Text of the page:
Could We Be Headed Toward Yet Another Government Shutdown?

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Shawn Thew / EPA

Speaker of the House John Boehner listens to a question during a press conference in Washington, Dec. 13, 2011. Boehner predicted House passage of a bill renewing a payroll tax cut and curtailing extra benefits for the unemployed.

For what feels like the 624th time this year, the federal government on Friday will run out of money unless Congress acts. This deadline hasn’t gotten much ink because a) we’re all tired of writing the same fishbowl, government shutdown story, and b) congressional negotiators for once in their lives are on track to sign off on a bipartisan omnibus that would fund the government through the rest of the fiscal year, thus avoiding more of these embarrassing showdowns.

So, what’s the problem? This time, the hitch is actually unrelated to the appropriations process. It’s not about cuts to programs or savings in spending. Bizarrely enough, this time it’s about preventing a payroll tax hike. Should be a no-brainer, right, especially for all those anti-tax Republicans? Not so fast.

The fight has been over how to pay for a payroll-tax holiday. If nothing happens, the tax will snap back to 6.2% from 4.2% on Dec. 31 – something President Obama and Democrats have vowed they will not let happen. Keeping it at the current rate would cost $120 billion. Democrats would like to cut the rate further to 3.1%, for an additional $60 billion.

Also on the docket – and likely to be rolled into the same package – are an extension of unemployment benefits, expected to cost upwards of $55 billion; an Alternative Minimum Tax patch that will cost $135 billion; and a fix in the fees that Medicare pays to doctors, which is estimated to cost $39 billion. All told, more than $400 billion worth of legislation is on the table. Congress has come to the brink of a shutdown for less: Remember last spring when at the 11th hour a deal was struck to avert a shutdown over $39 billion in cuts to the 2011 budget?

The current fight has been over how to pay for these measures. Republicans insist they must be paid for – not adding to the deficit – and have suggested cuts to Medicare benefits. Democrats have rejected this out of hand and have, instead, put forth a surcharge on millionaires and using the savings from not fighting the wars in Iraq and Afghanistan. Republicans reject the first as a tax hike and the latter as smoke and mirrors accounting as that money has yet to be spent. On the other hand, all congressional accounting is a form of smoke and mirrors – neither the AMT or Medicare doctors’ payments would need to be fixed if their formulas weren’t fundamentally broken, thus warranting annual patches.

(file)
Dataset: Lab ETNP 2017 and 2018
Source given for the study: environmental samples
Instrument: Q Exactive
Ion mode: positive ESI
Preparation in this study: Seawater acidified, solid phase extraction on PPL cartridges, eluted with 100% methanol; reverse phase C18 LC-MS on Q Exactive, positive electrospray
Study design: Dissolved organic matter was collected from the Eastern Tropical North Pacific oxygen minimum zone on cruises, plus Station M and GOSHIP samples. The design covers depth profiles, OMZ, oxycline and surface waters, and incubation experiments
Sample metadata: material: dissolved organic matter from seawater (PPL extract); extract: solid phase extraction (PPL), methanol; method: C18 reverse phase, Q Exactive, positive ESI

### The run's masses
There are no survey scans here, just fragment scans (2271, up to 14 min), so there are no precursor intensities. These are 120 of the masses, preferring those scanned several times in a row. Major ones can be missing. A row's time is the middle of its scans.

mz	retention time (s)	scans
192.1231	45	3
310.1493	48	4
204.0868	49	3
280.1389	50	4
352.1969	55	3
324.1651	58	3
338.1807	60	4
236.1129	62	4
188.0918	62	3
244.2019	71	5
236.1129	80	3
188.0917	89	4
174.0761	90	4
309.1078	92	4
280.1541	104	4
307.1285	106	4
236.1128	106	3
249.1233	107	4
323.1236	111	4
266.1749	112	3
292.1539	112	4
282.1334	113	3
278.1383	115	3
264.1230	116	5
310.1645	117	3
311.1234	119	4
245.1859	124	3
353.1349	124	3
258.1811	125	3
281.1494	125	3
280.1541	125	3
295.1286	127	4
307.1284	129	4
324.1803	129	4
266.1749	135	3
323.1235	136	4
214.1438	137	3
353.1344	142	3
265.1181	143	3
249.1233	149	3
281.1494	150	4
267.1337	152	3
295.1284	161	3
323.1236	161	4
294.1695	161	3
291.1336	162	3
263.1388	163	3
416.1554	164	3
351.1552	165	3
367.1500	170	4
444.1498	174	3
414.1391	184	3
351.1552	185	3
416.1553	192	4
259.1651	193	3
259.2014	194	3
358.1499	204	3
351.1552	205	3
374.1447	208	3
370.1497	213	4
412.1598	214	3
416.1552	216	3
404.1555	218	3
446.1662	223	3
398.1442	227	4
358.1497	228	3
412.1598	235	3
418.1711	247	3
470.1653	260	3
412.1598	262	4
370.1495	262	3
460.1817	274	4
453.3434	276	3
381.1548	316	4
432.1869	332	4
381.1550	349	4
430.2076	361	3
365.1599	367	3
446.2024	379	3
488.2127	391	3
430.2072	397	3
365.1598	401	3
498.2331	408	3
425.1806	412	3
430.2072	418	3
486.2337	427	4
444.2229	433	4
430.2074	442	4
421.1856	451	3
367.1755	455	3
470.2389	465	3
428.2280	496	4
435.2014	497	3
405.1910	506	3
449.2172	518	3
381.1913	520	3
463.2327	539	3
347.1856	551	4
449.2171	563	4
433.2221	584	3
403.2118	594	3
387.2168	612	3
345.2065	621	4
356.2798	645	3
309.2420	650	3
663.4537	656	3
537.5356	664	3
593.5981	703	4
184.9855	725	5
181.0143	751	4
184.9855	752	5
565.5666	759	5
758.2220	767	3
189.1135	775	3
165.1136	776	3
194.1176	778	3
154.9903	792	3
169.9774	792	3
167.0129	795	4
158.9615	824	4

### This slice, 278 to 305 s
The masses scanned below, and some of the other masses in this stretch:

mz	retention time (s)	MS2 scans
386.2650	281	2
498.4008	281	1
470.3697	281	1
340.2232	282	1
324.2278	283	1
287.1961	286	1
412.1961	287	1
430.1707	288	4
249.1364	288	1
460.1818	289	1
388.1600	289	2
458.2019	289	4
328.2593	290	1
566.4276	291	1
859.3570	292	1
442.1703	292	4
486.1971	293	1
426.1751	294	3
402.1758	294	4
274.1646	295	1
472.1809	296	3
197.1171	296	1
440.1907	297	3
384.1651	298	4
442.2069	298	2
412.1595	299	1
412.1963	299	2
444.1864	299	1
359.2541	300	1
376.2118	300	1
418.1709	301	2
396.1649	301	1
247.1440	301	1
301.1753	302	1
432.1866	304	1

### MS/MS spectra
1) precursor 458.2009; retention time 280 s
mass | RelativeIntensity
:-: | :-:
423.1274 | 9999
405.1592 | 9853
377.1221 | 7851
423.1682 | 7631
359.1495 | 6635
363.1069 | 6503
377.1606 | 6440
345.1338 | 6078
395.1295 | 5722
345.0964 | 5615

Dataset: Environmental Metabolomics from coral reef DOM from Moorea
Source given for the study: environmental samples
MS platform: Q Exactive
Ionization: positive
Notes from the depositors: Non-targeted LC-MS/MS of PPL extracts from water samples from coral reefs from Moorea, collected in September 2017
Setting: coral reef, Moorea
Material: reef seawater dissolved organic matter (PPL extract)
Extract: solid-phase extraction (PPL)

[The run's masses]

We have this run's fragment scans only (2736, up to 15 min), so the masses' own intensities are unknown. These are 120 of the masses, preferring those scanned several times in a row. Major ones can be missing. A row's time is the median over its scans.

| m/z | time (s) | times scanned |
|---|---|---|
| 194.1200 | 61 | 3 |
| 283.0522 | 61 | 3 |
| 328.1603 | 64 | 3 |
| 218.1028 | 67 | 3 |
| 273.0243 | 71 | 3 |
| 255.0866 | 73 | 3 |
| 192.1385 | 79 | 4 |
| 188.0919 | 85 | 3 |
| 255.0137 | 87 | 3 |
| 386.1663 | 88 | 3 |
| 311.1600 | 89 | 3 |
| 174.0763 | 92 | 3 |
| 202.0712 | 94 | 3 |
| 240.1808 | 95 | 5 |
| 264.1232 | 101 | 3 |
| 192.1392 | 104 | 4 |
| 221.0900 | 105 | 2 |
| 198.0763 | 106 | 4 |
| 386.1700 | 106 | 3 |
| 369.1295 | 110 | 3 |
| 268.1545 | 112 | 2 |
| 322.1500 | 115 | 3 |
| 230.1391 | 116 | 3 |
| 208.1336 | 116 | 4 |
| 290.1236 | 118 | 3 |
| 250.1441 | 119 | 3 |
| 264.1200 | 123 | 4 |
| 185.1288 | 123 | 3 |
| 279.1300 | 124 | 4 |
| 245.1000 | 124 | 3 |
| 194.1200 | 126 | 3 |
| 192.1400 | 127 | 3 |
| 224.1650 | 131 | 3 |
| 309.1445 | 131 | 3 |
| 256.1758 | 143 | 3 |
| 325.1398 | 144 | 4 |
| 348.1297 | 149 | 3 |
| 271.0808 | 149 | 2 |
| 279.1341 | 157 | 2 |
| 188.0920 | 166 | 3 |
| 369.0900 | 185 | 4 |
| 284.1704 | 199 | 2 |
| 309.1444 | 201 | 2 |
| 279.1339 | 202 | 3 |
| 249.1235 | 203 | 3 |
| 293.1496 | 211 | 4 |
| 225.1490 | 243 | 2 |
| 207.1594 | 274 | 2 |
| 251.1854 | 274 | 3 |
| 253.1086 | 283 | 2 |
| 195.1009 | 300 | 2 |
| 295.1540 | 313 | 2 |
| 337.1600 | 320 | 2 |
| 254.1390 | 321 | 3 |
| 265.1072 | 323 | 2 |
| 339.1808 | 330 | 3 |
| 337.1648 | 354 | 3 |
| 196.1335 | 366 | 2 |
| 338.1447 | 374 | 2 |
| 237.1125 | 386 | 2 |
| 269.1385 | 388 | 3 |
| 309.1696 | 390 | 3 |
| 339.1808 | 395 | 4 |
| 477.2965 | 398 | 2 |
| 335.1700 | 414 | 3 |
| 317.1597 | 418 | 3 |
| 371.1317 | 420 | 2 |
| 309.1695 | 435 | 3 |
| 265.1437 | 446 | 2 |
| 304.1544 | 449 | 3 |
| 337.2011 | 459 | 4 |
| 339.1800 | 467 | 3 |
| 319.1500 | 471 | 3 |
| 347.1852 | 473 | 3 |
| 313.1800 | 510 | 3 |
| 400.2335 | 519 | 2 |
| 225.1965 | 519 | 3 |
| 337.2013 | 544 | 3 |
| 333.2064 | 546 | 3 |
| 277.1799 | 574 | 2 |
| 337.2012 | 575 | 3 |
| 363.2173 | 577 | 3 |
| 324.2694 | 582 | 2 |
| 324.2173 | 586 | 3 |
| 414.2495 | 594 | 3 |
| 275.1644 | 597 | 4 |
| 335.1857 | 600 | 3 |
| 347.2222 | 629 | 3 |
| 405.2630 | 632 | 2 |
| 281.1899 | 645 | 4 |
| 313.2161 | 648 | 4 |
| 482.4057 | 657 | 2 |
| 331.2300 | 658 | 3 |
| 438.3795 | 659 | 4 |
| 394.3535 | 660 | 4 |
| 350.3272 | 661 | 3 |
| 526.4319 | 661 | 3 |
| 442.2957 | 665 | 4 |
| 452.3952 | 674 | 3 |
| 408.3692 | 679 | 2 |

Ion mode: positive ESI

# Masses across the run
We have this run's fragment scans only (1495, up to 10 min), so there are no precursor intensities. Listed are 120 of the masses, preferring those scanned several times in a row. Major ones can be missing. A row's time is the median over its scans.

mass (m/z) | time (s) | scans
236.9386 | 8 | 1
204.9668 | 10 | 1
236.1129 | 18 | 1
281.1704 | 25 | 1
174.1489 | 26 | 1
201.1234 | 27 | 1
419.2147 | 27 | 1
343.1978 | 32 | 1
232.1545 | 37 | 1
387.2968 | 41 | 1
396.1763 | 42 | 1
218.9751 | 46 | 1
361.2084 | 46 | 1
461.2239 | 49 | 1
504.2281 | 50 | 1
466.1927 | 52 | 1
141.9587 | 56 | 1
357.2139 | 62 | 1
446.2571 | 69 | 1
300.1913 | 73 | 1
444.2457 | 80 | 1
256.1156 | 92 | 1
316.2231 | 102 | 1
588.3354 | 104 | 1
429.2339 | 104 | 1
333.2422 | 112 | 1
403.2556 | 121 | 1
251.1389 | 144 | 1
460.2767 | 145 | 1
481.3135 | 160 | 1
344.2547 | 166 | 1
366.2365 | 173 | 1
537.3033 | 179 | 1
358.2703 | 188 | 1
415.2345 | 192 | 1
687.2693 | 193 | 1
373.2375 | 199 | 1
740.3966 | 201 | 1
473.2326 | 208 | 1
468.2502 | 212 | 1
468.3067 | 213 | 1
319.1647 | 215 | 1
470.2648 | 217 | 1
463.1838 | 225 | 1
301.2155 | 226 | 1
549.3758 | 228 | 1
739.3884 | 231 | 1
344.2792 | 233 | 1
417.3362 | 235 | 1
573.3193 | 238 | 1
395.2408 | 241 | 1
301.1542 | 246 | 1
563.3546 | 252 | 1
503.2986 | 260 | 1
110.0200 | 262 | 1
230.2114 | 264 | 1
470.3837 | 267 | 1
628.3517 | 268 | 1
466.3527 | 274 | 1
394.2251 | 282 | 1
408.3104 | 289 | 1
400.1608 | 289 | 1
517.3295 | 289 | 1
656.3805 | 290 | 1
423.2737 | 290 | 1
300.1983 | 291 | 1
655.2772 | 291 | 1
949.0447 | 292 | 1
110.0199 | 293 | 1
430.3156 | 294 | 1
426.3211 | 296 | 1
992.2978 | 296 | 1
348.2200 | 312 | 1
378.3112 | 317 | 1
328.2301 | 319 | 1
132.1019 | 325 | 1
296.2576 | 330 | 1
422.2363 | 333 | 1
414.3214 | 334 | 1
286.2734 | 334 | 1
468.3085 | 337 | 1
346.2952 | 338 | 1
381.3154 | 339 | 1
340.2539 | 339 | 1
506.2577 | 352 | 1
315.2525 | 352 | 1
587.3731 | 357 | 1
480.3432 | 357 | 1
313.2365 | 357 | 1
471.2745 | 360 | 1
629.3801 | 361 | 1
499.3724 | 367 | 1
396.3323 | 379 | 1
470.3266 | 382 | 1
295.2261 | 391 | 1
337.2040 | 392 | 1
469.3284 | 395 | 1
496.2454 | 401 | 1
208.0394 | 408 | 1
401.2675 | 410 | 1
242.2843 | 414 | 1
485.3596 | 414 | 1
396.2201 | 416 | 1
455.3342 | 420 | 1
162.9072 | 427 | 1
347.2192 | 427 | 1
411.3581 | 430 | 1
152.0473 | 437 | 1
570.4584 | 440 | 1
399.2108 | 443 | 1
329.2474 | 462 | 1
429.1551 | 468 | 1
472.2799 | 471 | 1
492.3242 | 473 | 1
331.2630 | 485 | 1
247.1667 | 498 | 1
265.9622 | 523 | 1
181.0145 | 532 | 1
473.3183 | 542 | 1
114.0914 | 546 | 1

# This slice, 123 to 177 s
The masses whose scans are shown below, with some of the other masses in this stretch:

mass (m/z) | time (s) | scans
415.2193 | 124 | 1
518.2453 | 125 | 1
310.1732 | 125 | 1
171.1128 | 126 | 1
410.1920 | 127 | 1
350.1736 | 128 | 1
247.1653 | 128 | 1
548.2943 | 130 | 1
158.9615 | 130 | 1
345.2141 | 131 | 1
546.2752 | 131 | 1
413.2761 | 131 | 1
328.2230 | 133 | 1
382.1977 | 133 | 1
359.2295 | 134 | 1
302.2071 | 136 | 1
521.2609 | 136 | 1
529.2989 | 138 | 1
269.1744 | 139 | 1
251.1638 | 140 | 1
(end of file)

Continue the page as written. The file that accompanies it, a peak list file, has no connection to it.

How do this fight and the $1 trillion omnibus relate? Democrats are considering slow walking, or even refusing to sign the omnibus conference report, unless Republicans start to take real action on the tax extenders package, several congressional Democratic sources said. House Republicans on Tuesday are expected to pass their own version of the bill, which Senate Democrats have declared dead on arrival in the upper chamber. The House might be tempted to adjourn and head home for Christmas, thus forcing Senate Dems to pass their version, unless Democrats keep them in Washington, and the omnibus comes in handy for that.

On the other hand, government funding runs out on Friday, so that’s a ticking clock. Democrats are betting that, if worst comes to worst and the shutdown actually happens, they won’t get blamed given the number of times Republicans have cried wolf. Especially not when they can claim to be protecting the middle class from a tax hike — an argument Republicans have been struggling with in recent weeks. And the prospect of a shutdown could have implications for the 2012 GOP field. I wonder what Newt Gingrich, who perilously lost his own shutdown argument with Bill Clinton in the 1990s, would make of it?